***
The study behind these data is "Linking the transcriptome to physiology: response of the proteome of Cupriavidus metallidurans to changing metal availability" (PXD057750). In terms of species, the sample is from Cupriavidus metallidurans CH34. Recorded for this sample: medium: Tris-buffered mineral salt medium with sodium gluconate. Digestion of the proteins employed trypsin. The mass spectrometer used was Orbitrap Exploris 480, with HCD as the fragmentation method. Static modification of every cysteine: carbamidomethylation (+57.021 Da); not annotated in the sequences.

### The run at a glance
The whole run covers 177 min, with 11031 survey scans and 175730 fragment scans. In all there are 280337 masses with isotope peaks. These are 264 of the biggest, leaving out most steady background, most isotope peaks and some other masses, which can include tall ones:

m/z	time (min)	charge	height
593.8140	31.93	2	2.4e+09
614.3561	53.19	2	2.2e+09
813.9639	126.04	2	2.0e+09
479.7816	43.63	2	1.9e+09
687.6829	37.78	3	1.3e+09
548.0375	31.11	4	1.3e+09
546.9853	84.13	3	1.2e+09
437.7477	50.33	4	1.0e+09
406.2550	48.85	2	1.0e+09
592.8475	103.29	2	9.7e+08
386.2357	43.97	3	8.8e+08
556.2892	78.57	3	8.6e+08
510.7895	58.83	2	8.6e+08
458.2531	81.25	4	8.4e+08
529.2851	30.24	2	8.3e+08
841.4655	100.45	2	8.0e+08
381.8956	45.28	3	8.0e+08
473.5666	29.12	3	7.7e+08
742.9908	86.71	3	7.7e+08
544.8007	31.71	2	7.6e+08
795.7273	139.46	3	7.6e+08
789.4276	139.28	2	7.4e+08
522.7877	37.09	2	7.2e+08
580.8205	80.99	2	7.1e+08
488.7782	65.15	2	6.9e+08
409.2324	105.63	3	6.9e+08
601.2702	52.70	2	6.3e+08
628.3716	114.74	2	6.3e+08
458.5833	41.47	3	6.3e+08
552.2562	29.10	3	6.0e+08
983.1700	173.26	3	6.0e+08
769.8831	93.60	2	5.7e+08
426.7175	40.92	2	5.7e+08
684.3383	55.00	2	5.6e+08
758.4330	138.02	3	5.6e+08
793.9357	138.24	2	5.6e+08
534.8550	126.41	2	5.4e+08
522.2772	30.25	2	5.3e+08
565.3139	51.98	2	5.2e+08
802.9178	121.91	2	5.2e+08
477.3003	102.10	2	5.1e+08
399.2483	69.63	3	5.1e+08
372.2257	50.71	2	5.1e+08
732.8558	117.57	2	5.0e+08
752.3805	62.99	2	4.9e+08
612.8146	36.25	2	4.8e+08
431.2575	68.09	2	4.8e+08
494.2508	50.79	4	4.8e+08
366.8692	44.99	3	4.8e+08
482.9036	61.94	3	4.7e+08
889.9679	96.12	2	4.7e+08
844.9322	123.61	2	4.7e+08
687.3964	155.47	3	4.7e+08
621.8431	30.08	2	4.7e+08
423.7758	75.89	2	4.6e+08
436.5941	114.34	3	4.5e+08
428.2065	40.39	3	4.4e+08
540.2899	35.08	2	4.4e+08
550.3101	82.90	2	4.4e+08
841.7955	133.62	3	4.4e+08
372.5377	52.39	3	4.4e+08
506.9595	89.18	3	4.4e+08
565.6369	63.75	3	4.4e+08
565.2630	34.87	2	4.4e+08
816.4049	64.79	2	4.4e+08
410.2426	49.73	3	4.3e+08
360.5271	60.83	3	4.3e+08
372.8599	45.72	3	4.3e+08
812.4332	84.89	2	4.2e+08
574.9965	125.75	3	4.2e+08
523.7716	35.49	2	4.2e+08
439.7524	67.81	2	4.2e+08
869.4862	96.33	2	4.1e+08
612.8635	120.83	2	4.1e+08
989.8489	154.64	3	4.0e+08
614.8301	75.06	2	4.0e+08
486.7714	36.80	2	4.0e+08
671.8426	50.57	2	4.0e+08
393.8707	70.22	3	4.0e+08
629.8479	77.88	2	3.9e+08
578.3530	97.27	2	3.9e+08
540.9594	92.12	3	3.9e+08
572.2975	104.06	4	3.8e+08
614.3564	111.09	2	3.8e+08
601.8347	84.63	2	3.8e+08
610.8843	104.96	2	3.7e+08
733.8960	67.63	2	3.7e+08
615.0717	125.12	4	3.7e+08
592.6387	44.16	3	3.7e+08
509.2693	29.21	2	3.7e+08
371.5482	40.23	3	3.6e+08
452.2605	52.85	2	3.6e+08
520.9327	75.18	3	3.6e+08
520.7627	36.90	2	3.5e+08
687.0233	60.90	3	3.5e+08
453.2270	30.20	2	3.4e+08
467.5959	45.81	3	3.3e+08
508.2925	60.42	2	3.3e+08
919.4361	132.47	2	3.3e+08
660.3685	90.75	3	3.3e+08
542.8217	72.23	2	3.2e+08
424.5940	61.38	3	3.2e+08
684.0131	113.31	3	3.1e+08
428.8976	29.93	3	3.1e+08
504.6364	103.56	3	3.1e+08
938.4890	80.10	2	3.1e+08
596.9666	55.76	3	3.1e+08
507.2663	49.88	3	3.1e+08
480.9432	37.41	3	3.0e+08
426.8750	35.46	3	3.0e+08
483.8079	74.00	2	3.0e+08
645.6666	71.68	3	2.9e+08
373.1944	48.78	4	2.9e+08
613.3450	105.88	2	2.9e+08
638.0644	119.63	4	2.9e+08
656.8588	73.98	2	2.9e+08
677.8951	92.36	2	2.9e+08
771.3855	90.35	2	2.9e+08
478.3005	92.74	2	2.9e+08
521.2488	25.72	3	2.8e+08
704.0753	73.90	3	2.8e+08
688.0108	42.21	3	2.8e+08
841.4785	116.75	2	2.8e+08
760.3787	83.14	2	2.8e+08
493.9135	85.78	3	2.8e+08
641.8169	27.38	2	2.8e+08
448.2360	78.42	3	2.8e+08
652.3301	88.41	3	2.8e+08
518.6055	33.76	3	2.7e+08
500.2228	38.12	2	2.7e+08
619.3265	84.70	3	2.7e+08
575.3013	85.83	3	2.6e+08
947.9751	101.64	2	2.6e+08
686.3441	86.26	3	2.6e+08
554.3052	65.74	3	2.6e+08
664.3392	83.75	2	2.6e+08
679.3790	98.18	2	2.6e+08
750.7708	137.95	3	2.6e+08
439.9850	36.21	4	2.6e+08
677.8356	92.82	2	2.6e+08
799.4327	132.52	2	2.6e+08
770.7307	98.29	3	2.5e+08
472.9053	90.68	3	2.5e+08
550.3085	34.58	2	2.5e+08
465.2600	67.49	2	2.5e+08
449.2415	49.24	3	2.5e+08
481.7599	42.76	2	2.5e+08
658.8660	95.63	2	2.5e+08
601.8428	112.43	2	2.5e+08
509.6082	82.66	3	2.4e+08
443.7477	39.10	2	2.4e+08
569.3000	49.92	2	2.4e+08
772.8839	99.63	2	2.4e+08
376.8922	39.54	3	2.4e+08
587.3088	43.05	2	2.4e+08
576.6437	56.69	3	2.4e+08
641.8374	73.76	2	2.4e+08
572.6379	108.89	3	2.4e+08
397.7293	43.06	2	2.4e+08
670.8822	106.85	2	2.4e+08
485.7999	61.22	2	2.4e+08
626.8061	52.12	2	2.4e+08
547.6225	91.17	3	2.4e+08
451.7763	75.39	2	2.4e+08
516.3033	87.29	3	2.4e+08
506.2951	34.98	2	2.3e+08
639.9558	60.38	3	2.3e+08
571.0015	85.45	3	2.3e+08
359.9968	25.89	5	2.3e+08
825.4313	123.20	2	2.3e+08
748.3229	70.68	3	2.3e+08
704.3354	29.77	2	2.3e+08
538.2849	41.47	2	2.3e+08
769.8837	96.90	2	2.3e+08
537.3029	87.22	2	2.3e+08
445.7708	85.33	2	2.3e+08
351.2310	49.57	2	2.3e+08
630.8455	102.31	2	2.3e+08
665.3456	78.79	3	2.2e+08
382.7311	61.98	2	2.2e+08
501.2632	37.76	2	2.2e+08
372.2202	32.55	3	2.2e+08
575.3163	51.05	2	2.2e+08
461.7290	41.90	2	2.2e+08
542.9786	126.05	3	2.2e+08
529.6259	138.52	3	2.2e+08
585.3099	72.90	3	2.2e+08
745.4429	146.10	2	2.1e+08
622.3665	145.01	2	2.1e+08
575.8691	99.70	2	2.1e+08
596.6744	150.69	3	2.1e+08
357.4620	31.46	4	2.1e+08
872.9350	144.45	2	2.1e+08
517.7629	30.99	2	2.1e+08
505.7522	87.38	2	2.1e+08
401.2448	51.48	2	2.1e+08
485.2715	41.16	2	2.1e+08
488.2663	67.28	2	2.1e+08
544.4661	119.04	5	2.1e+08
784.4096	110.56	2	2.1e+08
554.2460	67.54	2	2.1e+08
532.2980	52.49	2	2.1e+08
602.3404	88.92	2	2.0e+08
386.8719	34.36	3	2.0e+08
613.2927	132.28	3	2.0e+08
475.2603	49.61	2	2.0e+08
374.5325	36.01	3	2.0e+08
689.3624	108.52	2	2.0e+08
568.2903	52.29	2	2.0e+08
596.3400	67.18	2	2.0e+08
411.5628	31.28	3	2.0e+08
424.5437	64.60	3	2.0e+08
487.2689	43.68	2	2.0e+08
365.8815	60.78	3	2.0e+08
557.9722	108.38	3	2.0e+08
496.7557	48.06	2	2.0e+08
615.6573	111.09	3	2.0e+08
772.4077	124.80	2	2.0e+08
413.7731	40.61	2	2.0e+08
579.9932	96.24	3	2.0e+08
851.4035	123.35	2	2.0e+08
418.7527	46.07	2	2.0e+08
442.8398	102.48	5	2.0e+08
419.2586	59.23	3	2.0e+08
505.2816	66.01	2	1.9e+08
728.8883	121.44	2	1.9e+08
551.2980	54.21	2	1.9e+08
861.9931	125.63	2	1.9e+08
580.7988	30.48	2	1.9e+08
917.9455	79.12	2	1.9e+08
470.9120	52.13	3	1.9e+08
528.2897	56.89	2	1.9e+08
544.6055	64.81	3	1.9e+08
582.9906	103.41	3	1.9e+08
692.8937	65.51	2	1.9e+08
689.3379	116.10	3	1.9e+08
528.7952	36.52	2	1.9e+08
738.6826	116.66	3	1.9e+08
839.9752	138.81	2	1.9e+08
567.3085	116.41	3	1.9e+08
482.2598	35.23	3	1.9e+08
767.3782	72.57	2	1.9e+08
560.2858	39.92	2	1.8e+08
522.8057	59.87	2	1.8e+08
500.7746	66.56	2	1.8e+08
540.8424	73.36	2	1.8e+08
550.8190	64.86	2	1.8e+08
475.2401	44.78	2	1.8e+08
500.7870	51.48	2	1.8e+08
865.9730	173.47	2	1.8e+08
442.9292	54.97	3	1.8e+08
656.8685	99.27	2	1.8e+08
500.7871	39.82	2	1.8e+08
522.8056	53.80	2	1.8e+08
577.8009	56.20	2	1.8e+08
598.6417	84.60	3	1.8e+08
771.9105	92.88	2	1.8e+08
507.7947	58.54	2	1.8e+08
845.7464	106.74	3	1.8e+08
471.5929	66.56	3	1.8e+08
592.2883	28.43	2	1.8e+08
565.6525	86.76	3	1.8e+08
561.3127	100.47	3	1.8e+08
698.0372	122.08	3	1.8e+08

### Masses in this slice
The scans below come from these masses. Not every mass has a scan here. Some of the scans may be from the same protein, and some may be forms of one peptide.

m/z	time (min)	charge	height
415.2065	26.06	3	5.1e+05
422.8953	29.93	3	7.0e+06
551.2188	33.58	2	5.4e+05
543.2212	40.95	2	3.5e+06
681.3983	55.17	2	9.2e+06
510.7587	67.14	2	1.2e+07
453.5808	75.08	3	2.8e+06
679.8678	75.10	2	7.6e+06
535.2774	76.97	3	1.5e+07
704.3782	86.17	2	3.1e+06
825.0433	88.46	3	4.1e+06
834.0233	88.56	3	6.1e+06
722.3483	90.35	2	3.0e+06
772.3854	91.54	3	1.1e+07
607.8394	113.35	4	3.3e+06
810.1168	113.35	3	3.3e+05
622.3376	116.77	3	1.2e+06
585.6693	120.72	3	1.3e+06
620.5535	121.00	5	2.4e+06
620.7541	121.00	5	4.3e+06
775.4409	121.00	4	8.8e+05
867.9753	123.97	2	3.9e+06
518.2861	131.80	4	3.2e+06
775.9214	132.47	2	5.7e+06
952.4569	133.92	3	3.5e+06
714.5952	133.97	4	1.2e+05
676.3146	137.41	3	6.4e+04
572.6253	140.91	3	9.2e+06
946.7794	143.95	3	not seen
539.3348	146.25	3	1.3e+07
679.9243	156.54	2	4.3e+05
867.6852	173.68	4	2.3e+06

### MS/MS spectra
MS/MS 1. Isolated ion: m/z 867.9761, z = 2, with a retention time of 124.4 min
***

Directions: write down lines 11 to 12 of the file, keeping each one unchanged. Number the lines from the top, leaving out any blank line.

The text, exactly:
546.9853	84.13	3	1.2e+09
437.7477	50.33	4	1.0e+09